The Cascade and Everett high school football teams will play competitively balanced schedules this fall. (Kevin Clark / The Herald)

The Cascade and Everett high school football teams will play competitively balanced schedules this fall. (Kevin Clark / The Herald)

Cascade, Everett look foward to ‘competitive’ football seasons

The Bruins and Seagulls are among three Wesco teams playing independent schedules this fall.

Cascade High School football coach Jordan Sieh hopes his program’s decision to play an independent football schedule will help spark a movement across Wesco in all sports.

The fourth-year Bruins head coach is a strong supporter of the growing trend of tiered prep sports league, which several conferences across the state have gone to in select sports in an effort to creative competitive balance.

“I think the funnest games as a coach is when … it comes down to a touchdown or two,” he said. “It’s the key plays. Did my guys execute? Did I have a good game plan as a coach? We try and get as many games like those as we can.”

So when the opportunity to enter a two-year cycle as an independent team arose after the 2019 season, Sieh was quick seize it with the hopes that it could help pave the way towards tiered divisions in the future.

“I just want as many teams as possible to play competitive games across the board — guys sports, girls sports — and we just kind of decided that maybe this is a step towards it,” Sieh said. “So that’s what we’re doing this year, and we’re excited.”

The Bruins are one of three Wesco football teams playing an independent schedule this season. The others are Everett and Shorewood.

All three teams will play a full schedule of games, including matchups with familiar Wesco foes that won’t count in the league standings.

“The schedule hasn’t changed that much,” third-year Everett head coach Brien Elliot said. “Our rivals are still there. What’s changed is we’re not playing … the powerhouses in the league and they’re getting a tougher opponent. So it’s good for them and it’s good for us.”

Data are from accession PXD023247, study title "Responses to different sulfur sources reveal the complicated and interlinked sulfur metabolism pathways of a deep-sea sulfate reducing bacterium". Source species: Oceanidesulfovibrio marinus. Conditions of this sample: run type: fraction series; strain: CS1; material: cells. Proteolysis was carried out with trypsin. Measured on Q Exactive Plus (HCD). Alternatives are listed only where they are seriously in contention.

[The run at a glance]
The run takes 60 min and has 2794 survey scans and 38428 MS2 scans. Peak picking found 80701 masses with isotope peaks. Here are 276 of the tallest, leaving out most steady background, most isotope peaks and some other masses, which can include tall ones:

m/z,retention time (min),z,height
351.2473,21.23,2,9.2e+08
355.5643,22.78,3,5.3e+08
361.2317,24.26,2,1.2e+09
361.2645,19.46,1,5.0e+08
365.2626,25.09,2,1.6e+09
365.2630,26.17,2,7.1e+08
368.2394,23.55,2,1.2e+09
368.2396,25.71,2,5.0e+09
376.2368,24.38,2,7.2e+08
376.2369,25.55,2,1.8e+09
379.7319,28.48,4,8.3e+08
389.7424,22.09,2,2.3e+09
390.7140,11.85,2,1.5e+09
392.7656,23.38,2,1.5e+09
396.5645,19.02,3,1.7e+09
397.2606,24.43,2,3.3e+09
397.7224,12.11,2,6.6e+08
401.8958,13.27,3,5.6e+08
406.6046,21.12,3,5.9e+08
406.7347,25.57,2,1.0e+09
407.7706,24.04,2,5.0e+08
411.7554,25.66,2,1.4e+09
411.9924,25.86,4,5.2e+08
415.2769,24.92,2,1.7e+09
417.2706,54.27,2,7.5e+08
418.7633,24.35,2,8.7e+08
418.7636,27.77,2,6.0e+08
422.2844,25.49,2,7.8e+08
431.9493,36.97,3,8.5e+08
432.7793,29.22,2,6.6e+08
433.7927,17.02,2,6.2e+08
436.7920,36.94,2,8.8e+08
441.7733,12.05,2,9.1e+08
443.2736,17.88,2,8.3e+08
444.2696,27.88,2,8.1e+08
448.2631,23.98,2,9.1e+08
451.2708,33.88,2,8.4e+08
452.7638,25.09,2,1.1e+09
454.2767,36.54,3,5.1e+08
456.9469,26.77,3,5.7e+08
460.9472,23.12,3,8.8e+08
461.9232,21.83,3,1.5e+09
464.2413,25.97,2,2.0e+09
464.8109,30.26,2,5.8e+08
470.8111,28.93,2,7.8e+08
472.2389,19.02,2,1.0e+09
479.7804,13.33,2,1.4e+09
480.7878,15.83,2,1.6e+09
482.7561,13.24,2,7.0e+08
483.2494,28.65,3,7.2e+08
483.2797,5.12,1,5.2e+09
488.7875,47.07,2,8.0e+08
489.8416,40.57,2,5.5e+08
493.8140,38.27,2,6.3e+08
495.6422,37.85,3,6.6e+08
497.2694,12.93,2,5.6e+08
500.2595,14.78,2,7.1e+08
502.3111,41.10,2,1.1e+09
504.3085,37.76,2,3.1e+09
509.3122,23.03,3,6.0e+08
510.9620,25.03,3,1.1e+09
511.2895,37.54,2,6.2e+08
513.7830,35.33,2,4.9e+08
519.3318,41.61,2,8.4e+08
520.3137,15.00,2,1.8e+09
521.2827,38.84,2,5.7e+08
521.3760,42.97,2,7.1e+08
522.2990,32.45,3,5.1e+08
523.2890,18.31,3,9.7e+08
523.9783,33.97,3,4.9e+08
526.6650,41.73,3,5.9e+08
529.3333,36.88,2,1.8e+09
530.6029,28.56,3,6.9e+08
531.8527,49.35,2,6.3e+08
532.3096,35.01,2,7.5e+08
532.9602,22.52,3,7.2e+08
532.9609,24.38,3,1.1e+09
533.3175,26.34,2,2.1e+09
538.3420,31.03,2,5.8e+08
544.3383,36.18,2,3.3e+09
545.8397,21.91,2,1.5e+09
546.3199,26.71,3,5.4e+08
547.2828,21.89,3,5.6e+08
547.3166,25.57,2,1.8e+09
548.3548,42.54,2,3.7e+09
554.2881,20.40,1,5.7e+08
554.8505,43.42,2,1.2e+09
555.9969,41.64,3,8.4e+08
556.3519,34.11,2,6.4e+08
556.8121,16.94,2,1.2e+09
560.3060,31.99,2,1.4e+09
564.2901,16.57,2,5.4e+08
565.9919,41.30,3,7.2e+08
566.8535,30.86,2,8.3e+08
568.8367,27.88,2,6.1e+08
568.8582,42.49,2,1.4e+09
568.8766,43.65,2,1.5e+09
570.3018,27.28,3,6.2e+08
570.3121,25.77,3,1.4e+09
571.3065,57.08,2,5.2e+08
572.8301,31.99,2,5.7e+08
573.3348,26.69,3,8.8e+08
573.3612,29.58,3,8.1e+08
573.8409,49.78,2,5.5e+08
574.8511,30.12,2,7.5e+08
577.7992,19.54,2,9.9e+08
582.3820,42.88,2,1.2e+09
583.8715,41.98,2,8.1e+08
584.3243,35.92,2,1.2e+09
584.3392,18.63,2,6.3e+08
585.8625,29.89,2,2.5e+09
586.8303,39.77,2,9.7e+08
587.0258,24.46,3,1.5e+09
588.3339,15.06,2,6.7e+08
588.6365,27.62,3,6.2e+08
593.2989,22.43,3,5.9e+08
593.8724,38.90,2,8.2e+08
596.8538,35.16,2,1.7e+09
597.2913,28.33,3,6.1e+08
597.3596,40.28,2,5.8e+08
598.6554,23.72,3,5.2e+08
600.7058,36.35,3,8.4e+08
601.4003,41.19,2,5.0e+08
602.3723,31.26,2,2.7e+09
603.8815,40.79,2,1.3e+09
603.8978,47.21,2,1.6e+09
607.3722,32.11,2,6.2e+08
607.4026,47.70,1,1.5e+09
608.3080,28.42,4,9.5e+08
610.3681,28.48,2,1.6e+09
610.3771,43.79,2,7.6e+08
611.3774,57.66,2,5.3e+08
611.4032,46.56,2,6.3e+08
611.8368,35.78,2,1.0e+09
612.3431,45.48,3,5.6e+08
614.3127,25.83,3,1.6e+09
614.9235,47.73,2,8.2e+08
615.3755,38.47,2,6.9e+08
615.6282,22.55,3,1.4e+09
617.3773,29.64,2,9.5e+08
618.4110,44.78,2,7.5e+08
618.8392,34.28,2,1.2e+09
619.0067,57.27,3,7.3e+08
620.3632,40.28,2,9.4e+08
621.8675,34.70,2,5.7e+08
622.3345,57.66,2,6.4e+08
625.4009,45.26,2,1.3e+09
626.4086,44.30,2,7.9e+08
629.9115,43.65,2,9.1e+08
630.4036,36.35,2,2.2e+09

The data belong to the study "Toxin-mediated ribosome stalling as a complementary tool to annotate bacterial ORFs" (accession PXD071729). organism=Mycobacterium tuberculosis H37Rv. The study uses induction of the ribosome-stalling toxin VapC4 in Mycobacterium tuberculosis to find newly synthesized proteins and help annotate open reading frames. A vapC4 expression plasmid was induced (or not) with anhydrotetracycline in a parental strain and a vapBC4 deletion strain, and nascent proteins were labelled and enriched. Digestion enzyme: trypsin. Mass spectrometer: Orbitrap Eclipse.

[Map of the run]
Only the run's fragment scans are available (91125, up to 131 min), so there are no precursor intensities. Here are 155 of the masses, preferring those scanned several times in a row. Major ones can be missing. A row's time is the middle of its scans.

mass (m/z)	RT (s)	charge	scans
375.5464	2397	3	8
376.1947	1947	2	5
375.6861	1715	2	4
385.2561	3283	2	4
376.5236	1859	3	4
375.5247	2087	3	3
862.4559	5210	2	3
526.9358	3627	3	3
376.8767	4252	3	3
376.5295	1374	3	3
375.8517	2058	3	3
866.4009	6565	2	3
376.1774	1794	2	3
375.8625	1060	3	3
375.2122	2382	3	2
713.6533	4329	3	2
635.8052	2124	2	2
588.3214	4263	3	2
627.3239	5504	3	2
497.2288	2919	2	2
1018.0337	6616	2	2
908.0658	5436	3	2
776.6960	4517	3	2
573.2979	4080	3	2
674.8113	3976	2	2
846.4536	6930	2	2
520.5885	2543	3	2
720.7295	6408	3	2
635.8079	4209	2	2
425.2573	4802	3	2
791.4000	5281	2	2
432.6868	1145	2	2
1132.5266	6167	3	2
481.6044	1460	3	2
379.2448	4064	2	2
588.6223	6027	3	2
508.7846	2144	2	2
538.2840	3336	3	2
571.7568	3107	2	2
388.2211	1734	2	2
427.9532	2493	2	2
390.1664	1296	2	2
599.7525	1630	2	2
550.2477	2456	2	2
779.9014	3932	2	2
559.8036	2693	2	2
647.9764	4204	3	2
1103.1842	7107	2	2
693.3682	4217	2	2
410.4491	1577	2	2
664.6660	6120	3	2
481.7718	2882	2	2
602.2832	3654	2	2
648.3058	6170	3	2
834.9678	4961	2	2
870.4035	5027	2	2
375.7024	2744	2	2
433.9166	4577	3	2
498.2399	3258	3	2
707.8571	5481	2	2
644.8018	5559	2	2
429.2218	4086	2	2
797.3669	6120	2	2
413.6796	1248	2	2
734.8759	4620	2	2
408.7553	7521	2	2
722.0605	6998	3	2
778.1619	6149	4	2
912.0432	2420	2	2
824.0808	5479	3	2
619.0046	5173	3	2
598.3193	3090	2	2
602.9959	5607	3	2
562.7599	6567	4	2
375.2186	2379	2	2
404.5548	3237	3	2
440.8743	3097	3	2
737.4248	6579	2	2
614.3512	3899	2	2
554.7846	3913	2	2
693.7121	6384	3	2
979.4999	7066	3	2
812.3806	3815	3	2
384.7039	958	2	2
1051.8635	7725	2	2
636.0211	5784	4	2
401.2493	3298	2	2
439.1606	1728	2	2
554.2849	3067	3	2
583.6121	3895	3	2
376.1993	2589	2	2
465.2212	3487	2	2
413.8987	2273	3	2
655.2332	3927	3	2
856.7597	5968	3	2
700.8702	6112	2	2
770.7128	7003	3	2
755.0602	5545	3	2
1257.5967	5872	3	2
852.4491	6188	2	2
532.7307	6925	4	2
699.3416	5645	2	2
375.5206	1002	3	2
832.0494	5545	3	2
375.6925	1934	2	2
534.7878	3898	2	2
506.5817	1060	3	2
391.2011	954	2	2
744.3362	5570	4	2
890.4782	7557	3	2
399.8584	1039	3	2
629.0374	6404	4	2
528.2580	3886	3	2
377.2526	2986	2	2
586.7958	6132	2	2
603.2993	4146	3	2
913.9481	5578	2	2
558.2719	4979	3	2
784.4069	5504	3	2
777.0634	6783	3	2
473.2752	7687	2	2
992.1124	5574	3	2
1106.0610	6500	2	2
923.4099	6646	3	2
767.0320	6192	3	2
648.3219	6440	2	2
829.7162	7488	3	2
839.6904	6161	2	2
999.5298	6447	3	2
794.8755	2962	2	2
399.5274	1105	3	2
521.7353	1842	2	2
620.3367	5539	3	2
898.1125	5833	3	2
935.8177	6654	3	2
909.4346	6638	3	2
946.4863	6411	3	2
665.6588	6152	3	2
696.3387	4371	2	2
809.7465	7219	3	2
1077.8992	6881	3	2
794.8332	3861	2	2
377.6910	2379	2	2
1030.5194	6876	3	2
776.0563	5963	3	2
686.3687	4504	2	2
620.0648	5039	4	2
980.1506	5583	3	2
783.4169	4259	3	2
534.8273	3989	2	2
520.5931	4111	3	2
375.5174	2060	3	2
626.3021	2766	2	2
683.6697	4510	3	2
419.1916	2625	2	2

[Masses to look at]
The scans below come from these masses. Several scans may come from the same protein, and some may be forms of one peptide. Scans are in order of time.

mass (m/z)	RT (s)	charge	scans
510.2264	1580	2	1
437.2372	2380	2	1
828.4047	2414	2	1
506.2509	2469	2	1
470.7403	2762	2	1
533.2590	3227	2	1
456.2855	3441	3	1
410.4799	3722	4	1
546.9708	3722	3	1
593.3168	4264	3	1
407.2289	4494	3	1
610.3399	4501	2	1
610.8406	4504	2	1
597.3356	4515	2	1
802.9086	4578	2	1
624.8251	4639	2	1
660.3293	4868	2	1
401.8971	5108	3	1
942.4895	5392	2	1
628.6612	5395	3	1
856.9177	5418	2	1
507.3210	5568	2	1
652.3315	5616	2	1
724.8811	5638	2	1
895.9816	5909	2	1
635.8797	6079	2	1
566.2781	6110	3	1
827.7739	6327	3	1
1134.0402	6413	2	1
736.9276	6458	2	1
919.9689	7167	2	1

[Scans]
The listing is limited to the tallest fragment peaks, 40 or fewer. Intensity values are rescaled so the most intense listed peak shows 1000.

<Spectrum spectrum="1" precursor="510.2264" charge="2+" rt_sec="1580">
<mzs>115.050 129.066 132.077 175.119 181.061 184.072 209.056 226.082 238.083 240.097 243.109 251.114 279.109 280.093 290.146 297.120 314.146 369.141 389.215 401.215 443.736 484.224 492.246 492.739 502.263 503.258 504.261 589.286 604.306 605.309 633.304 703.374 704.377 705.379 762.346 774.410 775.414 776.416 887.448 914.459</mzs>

The move to an independent schedule was an easy one to make for the Seagulls because they’ve recently seen what can happen when a young, rebuilding program gets thrown into the fire against strong, experienced teams.

When Elliot took over the team, he had just 17 players turn out for spring ball. All but two were from the previous season’s freshman team.

Elliot said Everett ended up with about 50 players when summer practices started, but around 30 of those players were freshmen.

The Seagulls went 0-10 that season and lost seven games by 20 or more points.

“It really comes down to a safety thing,” he said. “Kids aren’t able to get into their position of hitting and blocking. They’re not at the speed level that a 17-year-old or 18-year-old is playing at. It becomes a little bit dangerous.”

Everett is young again this season with sophomores making up 50% of the varsity roster, according to Elliot.

The hope is that a competitively balanced schedule will give the program’s younger kids the opportunity to properly develop.

“It allows them to have an experience that is confident and to gain knowledge,” Elliot said, “because realistically the way that you get good in football is to play in a game. If you’re playing in a game in a live experience when you’re outmatched in every facet, it’s not a positive experience. It’s not a growing experience.”

There’s still a path to postseason football for all three of Wesco’s independent teams. To get there they’ll have to go undefeated, which only one team can do since all three play each other once.

An undefeated Wesco team playing an independent schedule would qualify for a Week 9 Tuesday play-in game against the fifth seed from Wesco 3A North. The winner of that game would advance to face the Wesco 3A South No. 3 seed in a win-or-go-home game on Saturday.

A playoff opportunity would certainly be welcomed by any of the three programs, but the focus this season is give their players the best experience possible — win or lose.

“It’s so important that the kids have fun when they’re playing,” Elliot said. “It doesn’t necessarily mean that in the end they win the game, but they’re competitive and they’ll have a play here where they did good, and they’ll have one where we can build them up and … help them out.”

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